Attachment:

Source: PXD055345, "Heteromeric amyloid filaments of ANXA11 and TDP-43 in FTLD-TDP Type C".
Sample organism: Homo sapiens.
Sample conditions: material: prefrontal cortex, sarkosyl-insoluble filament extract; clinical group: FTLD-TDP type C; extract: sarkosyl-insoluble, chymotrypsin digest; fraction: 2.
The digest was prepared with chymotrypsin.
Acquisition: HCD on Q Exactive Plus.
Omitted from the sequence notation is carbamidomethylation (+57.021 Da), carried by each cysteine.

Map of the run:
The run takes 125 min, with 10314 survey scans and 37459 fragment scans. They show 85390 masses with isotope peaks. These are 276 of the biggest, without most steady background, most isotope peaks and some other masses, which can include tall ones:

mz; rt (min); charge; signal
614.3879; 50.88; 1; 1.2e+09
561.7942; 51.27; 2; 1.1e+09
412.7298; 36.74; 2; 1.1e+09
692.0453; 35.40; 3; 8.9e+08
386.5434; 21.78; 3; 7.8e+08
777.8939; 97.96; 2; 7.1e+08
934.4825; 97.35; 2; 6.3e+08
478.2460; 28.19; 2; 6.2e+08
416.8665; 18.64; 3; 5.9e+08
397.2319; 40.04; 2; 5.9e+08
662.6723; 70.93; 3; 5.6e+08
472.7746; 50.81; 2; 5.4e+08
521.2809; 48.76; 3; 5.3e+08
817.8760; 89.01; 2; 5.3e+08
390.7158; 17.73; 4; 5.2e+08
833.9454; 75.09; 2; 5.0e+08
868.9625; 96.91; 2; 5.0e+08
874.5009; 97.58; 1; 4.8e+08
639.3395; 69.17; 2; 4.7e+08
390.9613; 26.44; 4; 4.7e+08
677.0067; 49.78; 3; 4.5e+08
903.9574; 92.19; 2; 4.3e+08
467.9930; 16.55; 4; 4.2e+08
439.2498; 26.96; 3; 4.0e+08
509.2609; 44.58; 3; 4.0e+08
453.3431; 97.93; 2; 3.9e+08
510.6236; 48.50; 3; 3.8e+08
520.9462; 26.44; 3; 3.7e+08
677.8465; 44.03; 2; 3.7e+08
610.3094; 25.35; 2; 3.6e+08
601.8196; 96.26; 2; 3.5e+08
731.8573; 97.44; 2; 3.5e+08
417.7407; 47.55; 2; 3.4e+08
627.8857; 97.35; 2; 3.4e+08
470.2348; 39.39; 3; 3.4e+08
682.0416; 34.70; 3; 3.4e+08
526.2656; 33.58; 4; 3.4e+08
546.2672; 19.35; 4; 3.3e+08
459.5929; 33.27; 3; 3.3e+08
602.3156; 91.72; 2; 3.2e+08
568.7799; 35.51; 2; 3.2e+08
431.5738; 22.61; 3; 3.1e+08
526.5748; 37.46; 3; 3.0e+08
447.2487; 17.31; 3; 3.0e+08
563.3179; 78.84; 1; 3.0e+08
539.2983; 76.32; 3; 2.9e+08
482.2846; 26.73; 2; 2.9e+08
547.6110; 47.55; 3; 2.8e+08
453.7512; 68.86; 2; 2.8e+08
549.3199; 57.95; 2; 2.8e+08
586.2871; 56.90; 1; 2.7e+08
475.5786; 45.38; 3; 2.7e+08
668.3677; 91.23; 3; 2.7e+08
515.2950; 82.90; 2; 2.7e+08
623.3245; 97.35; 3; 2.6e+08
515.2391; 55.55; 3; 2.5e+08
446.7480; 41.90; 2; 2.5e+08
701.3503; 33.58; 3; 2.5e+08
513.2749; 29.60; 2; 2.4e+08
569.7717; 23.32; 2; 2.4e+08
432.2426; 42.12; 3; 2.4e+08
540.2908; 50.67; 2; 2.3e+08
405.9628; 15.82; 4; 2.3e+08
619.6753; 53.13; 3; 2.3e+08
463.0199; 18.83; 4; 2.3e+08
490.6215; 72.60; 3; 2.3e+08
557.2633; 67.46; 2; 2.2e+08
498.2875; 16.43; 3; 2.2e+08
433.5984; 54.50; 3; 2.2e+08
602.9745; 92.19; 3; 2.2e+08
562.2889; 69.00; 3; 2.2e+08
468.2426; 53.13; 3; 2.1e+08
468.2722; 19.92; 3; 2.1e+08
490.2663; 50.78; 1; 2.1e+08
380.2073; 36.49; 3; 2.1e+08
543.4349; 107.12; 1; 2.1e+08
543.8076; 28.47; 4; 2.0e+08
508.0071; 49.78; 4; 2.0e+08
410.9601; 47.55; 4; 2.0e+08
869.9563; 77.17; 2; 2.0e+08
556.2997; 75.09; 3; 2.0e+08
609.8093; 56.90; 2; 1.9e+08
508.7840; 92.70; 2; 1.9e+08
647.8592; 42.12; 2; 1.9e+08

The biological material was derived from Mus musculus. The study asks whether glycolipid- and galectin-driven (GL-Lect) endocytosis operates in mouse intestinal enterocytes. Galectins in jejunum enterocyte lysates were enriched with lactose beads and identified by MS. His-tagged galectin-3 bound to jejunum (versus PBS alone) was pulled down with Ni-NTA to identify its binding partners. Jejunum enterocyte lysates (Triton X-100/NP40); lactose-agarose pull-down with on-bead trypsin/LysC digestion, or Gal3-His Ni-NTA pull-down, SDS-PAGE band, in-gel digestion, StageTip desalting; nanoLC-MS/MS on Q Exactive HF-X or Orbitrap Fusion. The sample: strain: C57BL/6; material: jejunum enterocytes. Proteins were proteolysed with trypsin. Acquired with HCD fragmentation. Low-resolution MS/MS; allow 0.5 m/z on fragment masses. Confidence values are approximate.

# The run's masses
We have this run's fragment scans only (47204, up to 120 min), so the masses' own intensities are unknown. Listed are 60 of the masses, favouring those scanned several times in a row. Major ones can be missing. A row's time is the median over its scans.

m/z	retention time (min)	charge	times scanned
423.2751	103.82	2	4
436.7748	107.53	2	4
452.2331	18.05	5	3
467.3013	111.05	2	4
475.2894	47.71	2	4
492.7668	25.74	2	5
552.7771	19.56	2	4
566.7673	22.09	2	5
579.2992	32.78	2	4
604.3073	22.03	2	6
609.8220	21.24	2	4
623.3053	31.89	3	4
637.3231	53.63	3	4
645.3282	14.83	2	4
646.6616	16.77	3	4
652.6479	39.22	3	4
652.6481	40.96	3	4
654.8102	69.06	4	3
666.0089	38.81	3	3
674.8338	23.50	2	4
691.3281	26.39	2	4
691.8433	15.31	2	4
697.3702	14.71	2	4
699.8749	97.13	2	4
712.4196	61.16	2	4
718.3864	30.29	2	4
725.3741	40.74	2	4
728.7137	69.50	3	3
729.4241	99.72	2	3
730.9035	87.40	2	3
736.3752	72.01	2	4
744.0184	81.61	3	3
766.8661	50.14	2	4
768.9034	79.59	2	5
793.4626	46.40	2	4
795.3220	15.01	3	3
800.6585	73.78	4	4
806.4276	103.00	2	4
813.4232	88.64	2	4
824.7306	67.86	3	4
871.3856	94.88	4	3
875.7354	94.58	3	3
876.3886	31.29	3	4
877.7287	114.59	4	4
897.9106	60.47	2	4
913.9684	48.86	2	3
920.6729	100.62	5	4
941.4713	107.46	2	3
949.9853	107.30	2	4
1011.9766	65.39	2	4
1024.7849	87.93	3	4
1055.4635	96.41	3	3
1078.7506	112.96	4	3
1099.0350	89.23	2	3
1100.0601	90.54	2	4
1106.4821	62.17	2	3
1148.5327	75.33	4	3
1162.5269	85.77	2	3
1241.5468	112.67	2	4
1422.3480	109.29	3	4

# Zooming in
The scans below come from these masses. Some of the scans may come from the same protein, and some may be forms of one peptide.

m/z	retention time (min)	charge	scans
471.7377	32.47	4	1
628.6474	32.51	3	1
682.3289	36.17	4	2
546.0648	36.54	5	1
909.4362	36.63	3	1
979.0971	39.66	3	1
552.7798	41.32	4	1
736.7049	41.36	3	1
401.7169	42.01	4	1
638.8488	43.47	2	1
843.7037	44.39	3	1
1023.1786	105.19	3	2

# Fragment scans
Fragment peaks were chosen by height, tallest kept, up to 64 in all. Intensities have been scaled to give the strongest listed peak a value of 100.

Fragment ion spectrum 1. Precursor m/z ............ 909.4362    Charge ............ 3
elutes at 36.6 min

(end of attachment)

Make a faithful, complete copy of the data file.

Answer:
Source: PXD055345, "Heteromeric amyloid filaments of ANXA11 and TDP-43 in FTLD-TDP Type C".
Sample organism: Homo sapiens.
Sample conditions: material: prefrontal cortex, sarkosyl-insoluble filament extract; clinical group: FTLD-TDP type C; extract: sarkosyl-insoluble, chymotrypsin digest; fraction: 2.
The digest was prepared with chymotrypsin.
Acquisition: HCD on Q Exactive Plus.
Omitted from the sequence notation is carbamidomethylation (+57.021 Da), carried by each cysteine.

Map of the run:
The run takes 125 min, with 10314 survey scans and 37459 fragment scans. They show 85390 masses with isotope peaks. These are 276 of the biggest, without most steady background, most isotope peaks and some other masses, which can include tall ones:

mz; rt (min); charge; signal
614.3879; 50.88; 1; 1.2e+09
561.7942; 51.27; 2; 1.1e+09
412.7298; 36.74; 2; 1.1e+09
692.0453; 35.40; 3; 8.9e+08
386.5434; 21.78; 3; 7.8e+08
777.8939; 97.96; 2; 7.1e+08
934.4825; 97.35; 2; 6.3e+08
478.2460; 28.19; 2; 6.2e+08
416.8665; 18.64; 3; 5.9e+08
397.2319; 40.04; 2; 5.9e+08
662.6723; 70.93; 3; 5.6e+08
472.7746; 50.81; 2; 5.4e+08
521.2809; 48.76; 3; 5.3e+08
817.8760; 89.01; 2; 5.3e+08
390.7158; 17.73; 4; 5.2e+08
833.9454; 75.09; 2; 5.0e+08
868.9625; 96.91; 2; 5.0e+08
874.5009; 97.58; 1; 4.8e+08
639.3395; 69.17; 2; 4.7e+08
390.9613; 26.44; 4; 4.7e+08
677.0067; 49.78; 3; 4.5e+08
903.9574; 92.19; 2; 4.3e+08
467.9930; 16.55; 4; 4.2e+08
439.2498; 26.96; 3; 4.0e+08
509.2609; 44.58; 3; 4.0e+08
453.3431; 97.93; 2; 3.9e+08
510.6236; 48.50; 3; 3.8e+08
520.9462; 26.44; 3; 3.7e+08
677.8465; 44.03; 2; 3.7e+08
610.3094; 25.35; 2; 3.6e+08
601.8196; 96.26; 2; 3.5e+08
731.8573; 97.44; 2; 3.5e+08
417.7407; 47.55; 2; 3.4e+08
627.8857; 97.35; 2; 3.4e+08
470.2348; 39.39; 3; 3.4e+08
682.0416; 34.70; 3; 3.4e+08
526.2656; 33.58; 4; 3.4e+08
546.2672; 19.35; 4; 3.3e+08
459.5929; 33.27; 3; 3.3e+08
602.3156; 91.72; 2; 3.2e+08
568.7799; 35.51; 2; 3.2e+08
431.5738; 22.61; 3; 3.1e+08
526.5748; 37.46; 3; 3.0e+08
447.2487; 17.31; 3; 3.0e+08
563.3179; 78.84; 1; 3.0e+08
539.2983; 76.32; 3; 2.9e+08
482.2846; 26.73; 2; 2.9e+08
547.6110; 47.55; 3; 2.8e+08
453.7512; 68.86; 2; 2.8e+08
549.3199; 57.95; 2; 2.8e+08
586.2871; 56.90; 1; 2.7e+08
475.5786; 45.38; 3; 2.7e+08
668.3677; 91.23; 3; 2.7e+08
515.2950; 82.90; 2; 2.7e+08
623.3245; 97.35; 3; 2.6e+08
515.2391; 55.55; 3; 2.5e+08
446.7480; 41.90; 2; 2.5e+08
701.3503; 33.58; 3; 2.5e+08
513.2749; 29.60; 2; 2.4e+08
569.7717; 23.32; 2; 2.4e+08
432.2426; 42.12; 3; 2.4e+08
540.2908; 50.67; 2; 2.3e+08
405.9628; 15.82; 4; 2.3e+08
619.6753; 53.13; 3; 2.3e+08
463.0199; 18.83; 4; 2.3e+08
490.6215; 72.60; 3; 2.3e+08
557.2633; 67.46; 2; 2.2e+08
498.2875; 16.43; 3; 2.2e+08
433.5984; 54.50; 3; 2.2e+08
602.9745; 92.19; 3; 2.2e+08
562.2889; 69.00; 3; 2.2e+08
468.2426; 53.13; 3; 2.1e+08
468.2722; 19.92; 3; 2.1e+08
490.2663; 50.78; 1; 2.1e+08
380.2073; 36.49; 3; 2.1e+08
543.4349; 107.12; 1; 2.1e+08
543.8076; 28.47; 4; 2.0e+08
508.0071; 49.78; 4; 2.0e+08
410.9601; 47.55; 4; 2.0e+08
869.9563; 77.17; 2; 2.0e+08
556.2997; 75.09; 3; 2.0e+08
609.8093; 56.90; 2; 1.9e+08
508.7840; 92.70; 2; 1.9e+08
647.8592; 42.12; 2; 1.9e+08

The biological material was derived from Mus musculus. The study asks whether glycolipid- and galectin-driven (GL-Lect) endocytosis operates in mouse intestinal enterocytes. Galectins in jejunum enterocyte lysates were enriched with lactose beads and identified by MS. His-tagged galectin-3 bound to jejunum (versus PBS alone) was pulled down with Ni-NTA to identify its binding partners. Jejunum enterocyte lysates (Triton X-100/NP40); lactose-agarose pull-down with on-bead trypsin/LysC digestion, or Gal3-His Ni-NTA pull-down, SDS-PAGE band, in-gel digestion, StageTip desalting; nanoLC-MS/MS on Q Exactive HF-X or Orbitrap Fusion. The sample: strain: C57BL/6; material: jejunum enterocytes. Proteins were proteolysed with trypsin. Acquired with HCD fragmentation. Low-resolution MS/MS; allow 0.5 m/z on fragment masses. Confidence values are approximate.

# The run's masses
We have this run's fragment scans only (47204, up to 120 min), so the masses' own intensities are unknown. Listed are 60 of the masses, favouring those scanned several times in a row. Major ones can be missing. A row's time is the median over its scans.

m/z	retention time (min)	charge	times scanned
423.2751	103.82	2	4
436.7748	107.53	2	4
452.2331	18.05	5	3
467.3013	111.05	2	4
475.2894	47.71	2	4
492.7668	25.74	2	5
552.7771	19.56	2	4
566.7673	22.09	2	5
579.2992	32.78	2	4
604.3073	22.03	2	6
609.8220	21.24	2	4
623.3053	31.89	3	4
637.3231	53.63	3	4
645.3282	14.83	2	4
646.6616	16.77	3	4
652.6479	39.22	3	4
652.6481	40.96	3	4
654.8102	69.06	4	3
666.0089	38.81	3	3
674.8338	23.50	2	4
691.3281	26.39	2	4
691.8433	15.31	2	4
697.3702	14.71	2	4
699.8749	97.13	2	4
712.4196	61.16	2	4
718.3864	30.29	2	4
725.3741	40.74	2	4
728.7137	69.50	3	3
729.4241	99.72	2	3
730.9035	87.40	2	3
736.3752	72.01	2	4
744.0184	81.61	3	3
766.8661	50.14	2	4
768.9034	79.59	2	5
793.4626	46.40	2	4
795.3220	15.01	3	3
800.6585	73.78	4	4
806.4276	103.00	2	4
813.4232	88.64	2	4
824.7306	67.86	3	4
871.3856	94.88	4	3
875.7354	94.58	3	3
876.3886	31.29	3	4
877.7287	114.59	4	4
897.9106	60.47	2	4
913.9684	48.86	2	3
920.6729	100.62	5	4
941.4713	107.46	2	3
949.9853	107.30	2	4
1011.9766	65.39	2	4
1024.7849	87.93	3	4
1055.4635	96.41	3	3
1078.7506	112.96	4	3
1099.0350	89.23	2	3
1100.0601	90.54	2	4
1106.4821	62.17	2	3
1148.5327	75.33	4	3
1162.5269	85.77	2	3
1241.5468	112.67	2	4
1422.3480	109.29	3	4

# Zooming in
The scans below come from these masses. Some of the scans may come from the same protein, and some may be forms of one peptide.

m/z	retention time (min)	charge	scans
471.7377	32.47	4	1
628.6474	32.51	3	1
682.3289	36.17	4	2
546.0648	36.54	5	1
909.4362	36.63	3	1
979.0971	39.66	3	1
552.7798	41.32	4	1
736.7049	41.36	3	1
401.7169	42.01	4	1
638.8488	43.47	2	1
843.7037	44.39	3	1
1023.1786	105.19	3	2

# Fragment scans
Fragment peaks were chosen by height, tallest kept, up to 64 in all. Intensities have been scaled to give the strongest listed peak a value of 100.

Fragment ion spectrum 1. Precursor m/z ............ 909.4362    Charge ............ 3
elutes at 36.6 min